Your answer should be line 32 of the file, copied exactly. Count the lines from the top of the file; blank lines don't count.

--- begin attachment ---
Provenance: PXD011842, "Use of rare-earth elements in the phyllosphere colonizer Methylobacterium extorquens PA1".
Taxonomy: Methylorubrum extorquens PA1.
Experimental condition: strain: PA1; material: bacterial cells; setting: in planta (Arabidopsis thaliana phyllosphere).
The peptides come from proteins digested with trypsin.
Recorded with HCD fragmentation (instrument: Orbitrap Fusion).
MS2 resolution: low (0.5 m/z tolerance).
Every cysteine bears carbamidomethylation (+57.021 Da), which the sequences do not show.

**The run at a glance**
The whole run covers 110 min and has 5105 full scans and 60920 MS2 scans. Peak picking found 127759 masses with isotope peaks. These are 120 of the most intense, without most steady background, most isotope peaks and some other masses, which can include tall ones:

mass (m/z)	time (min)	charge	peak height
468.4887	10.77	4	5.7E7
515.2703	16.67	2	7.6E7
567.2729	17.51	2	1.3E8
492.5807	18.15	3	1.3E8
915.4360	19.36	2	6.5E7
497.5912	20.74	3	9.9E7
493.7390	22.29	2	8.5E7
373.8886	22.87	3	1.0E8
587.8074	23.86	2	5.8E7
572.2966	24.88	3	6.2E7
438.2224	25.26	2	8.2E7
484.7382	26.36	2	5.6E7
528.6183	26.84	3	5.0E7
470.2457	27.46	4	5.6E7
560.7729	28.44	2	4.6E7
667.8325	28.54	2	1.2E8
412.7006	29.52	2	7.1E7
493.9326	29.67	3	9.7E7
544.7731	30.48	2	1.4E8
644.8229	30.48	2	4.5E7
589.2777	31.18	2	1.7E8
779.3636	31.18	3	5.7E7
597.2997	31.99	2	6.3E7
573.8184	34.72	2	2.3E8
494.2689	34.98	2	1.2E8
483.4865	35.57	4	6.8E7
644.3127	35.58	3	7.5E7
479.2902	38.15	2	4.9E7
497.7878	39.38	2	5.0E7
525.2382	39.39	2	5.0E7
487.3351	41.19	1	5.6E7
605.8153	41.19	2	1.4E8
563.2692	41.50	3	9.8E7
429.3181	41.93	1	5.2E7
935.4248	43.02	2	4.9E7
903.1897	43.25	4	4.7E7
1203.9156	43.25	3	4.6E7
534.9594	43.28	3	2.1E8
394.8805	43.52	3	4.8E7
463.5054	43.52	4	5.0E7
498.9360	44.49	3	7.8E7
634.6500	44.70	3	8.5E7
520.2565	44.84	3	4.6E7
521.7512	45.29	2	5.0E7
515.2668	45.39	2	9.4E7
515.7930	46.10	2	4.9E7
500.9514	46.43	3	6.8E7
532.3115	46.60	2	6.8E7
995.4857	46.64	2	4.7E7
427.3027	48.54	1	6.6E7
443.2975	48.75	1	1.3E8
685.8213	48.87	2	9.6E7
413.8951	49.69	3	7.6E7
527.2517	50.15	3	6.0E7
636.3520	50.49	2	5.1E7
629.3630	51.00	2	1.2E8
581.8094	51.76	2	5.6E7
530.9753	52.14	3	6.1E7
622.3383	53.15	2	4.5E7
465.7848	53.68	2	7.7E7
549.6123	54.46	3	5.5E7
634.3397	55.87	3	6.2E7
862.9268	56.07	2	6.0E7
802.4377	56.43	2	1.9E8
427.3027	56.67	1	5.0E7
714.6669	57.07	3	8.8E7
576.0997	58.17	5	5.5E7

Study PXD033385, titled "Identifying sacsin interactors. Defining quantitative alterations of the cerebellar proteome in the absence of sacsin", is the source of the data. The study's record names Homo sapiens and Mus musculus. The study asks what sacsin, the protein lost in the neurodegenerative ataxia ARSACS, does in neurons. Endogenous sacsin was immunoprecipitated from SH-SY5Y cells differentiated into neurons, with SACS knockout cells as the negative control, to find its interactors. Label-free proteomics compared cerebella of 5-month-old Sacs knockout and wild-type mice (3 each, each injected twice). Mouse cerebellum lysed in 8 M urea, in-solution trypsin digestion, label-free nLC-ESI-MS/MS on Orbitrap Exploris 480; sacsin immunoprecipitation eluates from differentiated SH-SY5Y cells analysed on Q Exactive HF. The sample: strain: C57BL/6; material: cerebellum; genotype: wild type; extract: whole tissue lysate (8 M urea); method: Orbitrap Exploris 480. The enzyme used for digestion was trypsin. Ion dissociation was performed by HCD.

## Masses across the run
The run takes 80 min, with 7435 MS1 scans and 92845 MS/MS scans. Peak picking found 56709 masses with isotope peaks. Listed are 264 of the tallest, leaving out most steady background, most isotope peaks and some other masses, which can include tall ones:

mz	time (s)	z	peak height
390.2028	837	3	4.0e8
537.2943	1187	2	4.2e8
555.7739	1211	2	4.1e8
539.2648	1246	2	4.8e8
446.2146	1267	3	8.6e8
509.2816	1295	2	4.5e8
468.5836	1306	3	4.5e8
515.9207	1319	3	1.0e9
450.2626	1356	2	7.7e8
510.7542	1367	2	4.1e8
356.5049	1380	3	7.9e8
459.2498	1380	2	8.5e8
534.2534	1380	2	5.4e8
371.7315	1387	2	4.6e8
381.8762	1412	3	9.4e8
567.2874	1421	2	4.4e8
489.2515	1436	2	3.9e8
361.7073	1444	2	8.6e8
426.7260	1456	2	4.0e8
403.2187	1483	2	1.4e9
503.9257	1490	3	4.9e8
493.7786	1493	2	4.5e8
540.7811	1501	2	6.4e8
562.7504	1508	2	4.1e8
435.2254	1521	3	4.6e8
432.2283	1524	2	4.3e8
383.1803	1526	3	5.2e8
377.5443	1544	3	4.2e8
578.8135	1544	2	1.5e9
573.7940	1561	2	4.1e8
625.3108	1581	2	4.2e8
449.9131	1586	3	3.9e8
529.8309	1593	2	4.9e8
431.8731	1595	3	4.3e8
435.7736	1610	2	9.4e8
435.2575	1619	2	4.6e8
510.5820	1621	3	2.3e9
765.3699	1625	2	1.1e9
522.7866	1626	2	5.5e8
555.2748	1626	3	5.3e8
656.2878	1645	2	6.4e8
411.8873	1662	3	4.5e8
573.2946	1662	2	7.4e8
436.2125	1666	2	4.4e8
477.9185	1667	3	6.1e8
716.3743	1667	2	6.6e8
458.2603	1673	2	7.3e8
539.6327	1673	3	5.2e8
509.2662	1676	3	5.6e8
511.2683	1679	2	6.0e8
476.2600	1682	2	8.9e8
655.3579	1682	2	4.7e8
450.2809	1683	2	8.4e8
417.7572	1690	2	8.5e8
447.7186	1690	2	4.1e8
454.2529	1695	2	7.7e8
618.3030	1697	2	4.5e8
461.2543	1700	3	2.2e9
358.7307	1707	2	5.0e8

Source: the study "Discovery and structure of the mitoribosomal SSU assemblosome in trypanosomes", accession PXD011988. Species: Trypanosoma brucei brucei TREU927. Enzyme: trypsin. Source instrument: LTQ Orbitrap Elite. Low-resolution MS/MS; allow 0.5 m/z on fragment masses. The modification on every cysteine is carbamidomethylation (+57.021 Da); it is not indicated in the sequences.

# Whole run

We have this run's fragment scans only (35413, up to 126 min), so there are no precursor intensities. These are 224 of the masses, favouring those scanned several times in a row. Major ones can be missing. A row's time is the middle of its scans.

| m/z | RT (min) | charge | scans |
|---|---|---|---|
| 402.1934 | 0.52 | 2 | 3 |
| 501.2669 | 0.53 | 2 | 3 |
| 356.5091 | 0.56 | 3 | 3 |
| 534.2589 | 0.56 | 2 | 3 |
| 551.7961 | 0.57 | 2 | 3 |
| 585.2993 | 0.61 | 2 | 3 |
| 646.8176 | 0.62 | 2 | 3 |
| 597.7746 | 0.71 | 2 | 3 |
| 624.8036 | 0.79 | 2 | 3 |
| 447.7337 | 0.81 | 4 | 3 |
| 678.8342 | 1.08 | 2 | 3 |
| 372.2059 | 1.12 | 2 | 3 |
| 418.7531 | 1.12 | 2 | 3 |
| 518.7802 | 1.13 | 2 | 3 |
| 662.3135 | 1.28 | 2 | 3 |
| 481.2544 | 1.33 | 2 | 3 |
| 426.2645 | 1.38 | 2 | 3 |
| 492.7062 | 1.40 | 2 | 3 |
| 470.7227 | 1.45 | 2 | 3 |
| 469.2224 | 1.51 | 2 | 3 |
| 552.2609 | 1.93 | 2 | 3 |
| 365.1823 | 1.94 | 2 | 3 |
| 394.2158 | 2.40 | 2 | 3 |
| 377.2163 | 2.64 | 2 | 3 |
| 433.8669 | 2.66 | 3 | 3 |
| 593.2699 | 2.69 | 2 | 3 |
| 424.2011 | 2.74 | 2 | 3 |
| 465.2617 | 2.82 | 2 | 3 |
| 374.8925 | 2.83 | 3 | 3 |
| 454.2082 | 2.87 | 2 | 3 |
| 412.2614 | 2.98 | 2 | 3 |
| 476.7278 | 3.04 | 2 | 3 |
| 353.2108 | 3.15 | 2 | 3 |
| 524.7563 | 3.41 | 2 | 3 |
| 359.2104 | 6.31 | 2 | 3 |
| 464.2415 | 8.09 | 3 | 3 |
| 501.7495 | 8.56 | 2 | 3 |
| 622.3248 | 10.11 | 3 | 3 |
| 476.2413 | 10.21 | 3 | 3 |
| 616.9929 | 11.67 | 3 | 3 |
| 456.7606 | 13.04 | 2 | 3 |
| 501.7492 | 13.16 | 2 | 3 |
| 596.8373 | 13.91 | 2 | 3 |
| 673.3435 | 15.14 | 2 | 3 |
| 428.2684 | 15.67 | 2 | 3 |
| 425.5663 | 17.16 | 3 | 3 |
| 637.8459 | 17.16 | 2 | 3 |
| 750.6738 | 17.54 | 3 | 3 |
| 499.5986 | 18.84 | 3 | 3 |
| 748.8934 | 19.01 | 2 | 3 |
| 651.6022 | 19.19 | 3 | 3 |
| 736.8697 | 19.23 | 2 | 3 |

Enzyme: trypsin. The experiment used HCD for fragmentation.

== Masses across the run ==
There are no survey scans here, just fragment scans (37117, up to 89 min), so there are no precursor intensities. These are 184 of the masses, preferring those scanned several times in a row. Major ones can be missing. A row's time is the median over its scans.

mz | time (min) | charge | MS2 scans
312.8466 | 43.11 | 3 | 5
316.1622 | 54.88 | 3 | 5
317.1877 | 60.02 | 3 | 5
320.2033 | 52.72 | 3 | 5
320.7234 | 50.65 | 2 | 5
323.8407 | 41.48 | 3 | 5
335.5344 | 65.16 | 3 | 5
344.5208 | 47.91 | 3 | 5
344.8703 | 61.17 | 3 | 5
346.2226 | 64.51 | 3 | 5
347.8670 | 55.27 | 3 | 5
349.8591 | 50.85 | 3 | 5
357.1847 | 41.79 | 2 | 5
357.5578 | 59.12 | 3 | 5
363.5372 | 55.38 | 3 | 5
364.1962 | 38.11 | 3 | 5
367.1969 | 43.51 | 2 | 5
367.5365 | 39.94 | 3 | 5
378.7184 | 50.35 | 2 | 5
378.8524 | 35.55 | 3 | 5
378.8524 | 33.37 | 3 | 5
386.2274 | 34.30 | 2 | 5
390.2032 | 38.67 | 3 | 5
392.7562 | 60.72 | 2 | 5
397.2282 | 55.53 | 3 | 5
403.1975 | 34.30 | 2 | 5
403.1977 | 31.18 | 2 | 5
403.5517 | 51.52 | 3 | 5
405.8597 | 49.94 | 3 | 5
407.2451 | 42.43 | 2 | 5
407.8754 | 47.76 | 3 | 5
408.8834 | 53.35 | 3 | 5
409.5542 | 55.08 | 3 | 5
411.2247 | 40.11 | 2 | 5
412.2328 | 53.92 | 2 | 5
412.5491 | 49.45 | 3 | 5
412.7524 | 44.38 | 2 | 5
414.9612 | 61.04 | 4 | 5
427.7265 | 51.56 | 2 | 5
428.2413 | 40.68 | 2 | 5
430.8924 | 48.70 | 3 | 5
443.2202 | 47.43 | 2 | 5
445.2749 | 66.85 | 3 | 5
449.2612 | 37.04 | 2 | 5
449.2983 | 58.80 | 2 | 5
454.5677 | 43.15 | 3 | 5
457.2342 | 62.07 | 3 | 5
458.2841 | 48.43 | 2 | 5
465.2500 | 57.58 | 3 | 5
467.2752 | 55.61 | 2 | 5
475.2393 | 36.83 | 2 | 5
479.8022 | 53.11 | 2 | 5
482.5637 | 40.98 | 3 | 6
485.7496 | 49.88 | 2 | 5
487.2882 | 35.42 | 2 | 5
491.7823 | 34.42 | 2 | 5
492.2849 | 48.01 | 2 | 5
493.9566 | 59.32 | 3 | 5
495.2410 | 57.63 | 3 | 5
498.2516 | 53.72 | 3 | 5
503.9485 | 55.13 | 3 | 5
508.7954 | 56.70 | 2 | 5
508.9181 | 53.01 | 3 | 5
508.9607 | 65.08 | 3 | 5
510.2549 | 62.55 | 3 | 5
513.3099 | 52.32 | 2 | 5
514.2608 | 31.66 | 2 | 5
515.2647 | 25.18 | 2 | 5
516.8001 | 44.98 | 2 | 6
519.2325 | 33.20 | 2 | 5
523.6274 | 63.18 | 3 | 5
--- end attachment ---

779.3636	31.18	3	5.7E7